PAIS #5 might be helpful here. It explains how a variety of empirical directions are related to X-Risk and probably includes many of the ones that academics are working on.
This is because longer runs will be outcompeted by runs that start later and therefore use better hardware and better algorithms.
Wouldn't companies port their partially-trained models to new hardware? I guess the assumption here is that when more compute is available, actors will want to train larger models. I don't think this is obviously true because:1. Data may be the bigger bottleneck. There was some discussion of this here. Making models larger doesn't help very much after a certain point compared with training them with more data.2. If training runs are happening over months, there will be strong incentives to make use of previously trained models -- especially in a world where people are racing to build AGI. This could look like anything from slapping on more layers to developing algorithms that expand the model in all relevant dimensions as it is being trained. Here's a paper about progressive learning for vision transformers. I didn't find anything for NLP, but I also haven't looked very hard.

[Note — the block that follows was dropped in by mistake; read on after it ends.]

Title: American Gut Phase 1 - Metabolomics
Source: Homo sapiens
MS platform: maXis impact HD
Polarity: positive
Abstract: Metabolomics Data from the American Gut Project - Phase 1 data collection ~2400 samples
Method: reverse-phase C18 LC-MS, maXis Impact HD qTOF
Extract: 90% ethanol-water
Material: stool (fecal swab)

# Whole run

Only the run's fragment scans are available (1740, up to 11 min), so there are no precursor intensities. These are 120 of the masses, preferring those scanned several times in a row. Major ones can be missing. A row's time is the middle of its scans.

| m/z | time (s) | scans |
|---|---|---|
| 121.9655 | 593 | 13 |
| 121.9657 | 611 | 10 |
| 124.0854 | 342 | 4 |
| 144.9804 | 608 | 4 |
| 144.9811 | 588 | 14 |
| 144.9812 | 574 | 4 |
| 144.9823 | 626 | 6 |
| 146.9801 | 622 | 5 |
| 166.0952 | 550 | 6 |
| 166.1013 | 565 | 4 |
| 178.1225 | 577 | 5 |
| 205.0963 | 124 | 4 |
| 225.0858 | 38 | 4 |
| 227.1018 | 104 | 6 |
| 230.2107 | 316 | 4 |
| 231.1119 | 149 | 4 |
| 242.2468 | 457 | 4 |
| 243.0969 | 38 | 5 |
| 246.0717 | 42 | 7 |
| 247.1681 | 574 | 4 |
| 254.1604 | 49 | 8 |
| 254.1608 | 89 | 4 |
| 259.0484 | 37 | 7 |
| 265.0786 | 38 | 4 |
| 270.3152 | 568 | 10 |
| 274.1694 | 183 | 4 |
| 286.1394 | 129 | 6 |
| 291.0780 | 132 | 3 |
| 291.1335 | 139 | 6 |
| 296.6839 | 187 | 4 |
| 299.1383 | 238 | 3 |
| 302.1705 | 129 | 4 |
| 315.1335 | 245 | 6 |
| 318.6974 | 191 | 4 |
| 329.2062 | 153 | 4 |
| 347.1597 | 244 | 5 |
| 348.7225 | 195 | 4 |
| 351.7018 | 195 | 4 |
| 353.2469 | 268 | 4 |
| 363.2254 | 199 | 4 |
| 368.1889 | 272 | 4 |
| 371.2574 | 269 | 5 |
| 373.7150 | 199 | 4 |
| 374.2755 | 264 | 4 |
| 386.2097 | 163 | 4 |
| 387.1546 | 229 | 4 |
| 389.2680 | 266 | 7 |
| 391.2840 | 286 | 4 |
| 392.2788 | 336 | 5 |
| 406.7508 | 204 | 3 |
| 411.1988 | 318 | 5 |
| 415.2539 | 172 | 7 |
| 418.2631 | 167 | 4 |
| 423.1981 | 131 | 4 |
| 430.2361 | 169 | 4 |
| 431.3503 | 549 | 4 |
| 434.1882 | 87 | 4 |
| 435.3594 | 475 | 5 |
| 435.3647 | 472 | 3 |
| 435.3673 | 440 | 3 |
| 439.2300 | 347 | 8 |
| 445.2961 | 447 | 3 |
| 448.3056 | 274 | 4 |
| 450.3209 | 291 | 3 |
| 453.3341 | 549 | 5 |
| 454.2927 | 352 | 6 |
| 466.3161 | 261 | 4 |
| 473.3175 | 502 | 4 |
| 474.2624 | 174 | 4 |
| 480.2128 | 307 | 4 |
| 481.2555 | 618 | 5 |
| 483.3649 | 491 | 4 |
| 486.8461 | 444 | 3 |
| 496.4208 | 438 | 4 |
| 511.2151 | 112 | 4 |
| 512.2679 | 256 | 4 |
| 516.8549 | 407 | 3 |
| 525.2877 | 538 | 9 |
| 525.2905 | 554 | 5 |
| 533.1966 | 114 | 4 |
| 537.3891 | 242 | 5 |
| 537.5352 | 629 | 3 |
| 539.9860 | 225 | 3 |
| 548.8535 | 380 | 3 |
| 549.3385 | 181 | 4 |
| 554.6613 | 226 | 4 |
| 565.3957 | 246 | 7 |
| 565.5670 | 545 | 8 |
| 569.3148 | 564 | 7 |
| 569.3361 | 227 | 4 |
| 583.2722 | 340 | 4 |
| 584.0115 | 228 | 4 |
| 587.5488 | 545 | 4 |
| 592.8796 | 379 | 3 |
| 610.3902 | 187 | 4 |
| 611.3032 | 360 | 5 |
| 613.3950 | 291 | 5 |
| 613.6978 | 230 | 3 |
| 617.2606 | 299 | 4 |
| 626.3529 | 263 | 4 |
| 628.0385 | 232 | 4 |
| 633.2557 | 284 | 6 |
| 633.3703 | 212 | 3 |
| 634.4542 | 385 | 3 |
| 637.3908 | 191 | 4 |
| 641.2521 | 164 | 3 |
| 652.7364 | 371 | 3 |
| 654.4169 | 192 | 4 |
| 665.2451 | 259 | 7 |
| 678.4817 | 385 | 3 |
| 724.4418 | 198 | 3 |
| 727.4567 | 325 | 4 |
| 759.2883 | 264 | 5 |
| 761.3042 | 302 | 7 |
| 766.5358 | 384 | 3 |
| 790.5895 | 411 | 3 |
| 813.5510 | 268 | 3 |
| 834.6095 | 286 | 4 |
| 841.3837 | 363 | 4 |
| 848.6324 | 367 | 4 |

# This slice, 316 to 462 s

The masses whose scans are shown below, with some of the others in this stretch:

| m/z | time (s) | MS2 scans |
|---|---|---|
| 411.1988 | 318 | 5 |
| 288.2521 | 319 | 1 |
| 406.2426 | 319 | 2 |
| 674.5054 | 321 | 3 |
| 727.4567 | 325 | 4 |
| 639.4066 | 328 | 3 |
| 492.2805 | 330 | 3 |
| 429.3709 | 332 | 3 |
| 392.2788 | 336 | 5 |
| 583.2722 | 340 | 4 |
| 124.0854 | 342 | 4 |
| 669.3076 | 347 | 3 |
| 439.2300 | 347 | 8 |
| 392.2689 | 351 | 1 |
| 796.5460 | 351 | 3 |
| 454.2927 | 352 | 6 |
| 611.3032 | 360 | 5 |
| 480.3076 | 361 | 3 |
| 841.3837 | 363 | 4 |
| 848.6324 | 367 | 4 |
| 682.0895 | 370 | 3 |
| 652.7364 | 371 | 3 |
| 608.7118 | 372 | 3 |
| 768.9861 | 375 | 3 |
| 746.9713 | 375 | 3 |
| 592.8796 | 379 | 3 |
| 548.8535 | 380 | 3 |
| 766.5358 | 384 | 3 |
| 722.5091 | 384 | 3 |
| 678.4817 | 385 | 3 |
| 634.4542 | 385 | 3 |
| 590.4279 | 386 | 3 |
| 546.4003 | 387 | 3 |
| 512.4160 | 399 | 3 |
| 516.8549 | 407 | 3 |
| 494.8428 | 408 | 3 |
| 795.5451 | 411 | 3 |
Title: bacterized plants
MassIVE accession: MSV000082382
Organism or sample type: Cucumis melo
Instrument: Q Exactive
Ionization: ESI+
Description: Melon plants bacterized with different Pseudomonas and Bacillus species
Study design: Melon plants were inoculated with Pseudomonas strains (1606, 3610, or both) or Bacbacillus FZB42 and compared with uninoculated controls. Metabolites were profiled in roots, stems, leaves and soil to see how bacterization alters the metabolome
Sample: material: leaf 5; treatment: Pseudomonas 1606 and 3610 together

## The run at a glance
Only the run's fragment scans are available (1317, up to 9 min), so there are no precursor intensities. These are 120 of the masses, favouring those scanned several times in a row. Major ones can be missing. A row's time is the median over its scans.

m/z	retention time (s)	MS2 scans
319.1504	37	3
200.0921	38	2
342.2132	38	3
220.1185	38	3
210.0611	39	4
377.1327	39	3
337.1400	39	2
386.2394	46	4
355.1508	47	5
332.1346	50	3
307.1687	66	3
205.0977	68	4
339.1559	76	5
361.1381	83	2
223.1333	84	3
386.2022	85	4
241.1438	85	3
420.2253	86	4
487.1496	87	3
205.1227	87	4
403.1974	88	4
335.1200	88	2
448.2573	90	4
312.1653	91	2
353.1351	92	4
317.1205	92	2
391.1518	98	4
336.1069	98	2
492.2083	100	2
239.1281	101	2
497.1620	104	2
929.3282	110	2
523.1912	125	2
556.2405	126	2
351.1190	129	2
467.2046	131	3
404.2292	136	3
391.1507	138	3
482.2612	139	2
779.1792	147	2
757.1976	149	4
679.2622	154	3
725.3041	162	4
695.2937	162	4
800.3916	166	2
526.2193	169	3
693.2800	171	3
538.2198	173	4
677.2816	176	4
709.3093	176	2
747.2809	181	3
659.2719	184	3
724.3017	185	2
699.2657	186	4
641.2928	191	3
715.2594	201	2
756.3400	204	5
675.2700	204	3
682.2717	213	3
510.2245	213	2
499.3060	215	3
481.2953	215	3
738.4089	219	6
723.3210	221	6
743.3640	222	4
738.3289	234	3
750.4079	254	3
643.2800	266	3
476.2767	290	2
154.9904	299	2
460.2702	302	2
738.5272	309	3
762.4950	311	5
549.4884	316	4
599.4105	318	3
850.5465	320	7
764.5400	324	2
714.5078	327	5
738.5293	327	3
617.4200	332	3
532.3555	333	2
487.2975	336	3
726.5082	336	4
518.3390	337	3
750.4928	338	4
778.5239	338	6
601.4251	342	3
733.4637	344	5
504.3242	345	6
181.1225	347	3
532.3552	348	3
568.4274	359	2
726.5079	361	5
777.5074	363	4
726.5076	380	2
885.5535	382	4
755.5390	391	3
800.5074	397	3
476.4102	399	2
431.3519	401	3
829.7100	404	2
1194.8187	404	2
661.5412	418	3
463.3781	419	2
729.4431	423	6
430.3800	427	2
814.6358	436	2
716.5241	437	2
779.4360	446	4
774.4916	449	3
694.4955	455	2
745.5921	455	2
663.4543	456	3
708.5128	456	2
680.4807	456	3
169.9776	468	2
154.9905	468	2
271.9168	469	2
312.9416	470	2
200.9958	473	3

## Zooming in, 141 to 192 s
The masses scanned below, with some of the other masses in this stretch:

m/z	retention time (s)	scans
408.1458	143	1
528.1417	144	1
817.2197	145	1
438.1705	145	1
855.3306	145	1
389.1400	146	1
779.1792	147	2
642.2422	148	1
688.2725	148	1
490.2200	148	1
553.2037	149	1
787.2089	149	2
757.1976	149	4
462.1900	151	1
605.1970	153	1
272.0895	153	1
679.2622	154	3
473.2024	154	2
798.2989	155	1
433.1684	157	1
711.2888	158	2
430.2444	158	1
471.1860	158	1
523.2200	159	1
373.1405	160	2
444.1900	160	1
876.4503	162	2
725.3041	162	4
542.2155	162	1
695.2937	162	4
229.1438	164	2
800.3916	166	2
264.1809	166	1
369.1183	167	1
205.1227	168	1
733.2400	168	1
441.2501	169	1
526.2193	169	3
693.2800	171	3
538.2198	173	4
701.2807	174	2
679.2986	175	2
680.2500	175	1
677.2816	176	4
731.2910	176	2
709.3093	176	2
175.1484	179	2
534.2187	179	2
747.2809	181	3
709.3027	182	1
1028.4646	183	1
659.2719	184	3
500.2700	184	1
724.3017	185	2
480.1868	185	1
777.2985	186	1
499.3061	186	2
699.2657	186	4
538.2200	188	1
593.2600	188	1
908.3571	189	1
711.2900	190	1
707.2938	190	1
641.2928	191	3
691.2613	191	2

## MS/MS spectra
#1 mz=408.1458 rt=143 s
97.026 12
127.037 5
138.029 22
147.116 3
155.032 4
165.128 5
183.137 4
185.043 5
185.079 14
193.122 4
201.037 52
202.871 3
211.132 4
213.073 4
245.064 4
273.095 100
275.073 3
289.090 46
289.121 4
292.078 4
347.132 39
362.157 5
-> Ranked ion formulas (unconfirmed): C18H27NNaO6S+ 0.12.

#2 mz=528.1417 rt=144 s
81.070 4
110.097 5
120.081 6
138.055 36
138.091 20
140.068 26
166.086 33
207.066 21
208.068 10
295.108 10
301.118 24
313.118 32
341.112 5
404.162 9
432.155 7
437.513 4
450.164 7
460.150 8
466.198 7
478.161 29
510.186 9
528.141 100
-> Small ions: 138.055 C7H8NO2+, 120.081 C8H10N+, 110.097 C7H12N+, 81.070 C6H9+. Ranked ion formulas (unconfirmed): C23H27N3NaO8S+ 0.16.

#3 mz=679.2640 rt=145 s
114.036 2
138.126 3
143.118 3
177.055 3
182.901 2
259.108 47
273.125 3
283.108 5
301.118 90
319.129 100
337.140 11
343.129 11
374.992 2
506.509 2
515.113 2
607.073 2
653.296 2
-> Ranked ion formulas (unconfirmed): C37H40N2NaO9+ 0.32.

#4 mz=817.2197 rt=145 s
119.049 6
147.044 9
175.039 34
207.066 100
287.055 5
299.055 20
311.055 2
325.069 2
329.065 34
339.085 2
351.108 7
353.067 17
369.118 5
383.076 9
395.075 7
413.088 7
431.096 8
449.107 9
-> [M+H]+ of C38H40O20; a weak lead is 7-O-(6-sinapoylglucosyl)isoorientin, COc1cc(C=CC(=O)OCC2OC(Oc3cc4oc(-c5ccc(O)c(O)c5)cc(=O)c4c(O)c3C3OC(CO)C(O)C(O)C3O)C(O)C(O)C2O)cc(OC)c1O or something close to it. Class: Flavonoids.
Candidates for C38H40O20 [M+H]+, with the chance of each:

Claim 1: there is an AI system that (1) performs well ... (2) generalizes far outside of its training distribution.
Don't humans provide an existence proof of this? The point about there being a 'core' of general intelligence seems unnecessary.
Safety and value alignment are generally toxic words, currently. Safety is becoming more normalized due to its associations with uncertainty, adversarial robustness, and reliability, which are thought respectable. Discussions of superintelligence are often derided as “not serious”, “not grounded,” or “science fiction.”
Here's a relevant question in the 2016 survey of AI researchers:
These numbers seem to conflict with what you said but maybe I'm misinterpreting you. If there is a conflict here, do you think that if this survey was done again, the results would be different? Or do you think these responses do not provide an accurate impression of how researchers actually feel/felt (maybe because of agreement bias or something)?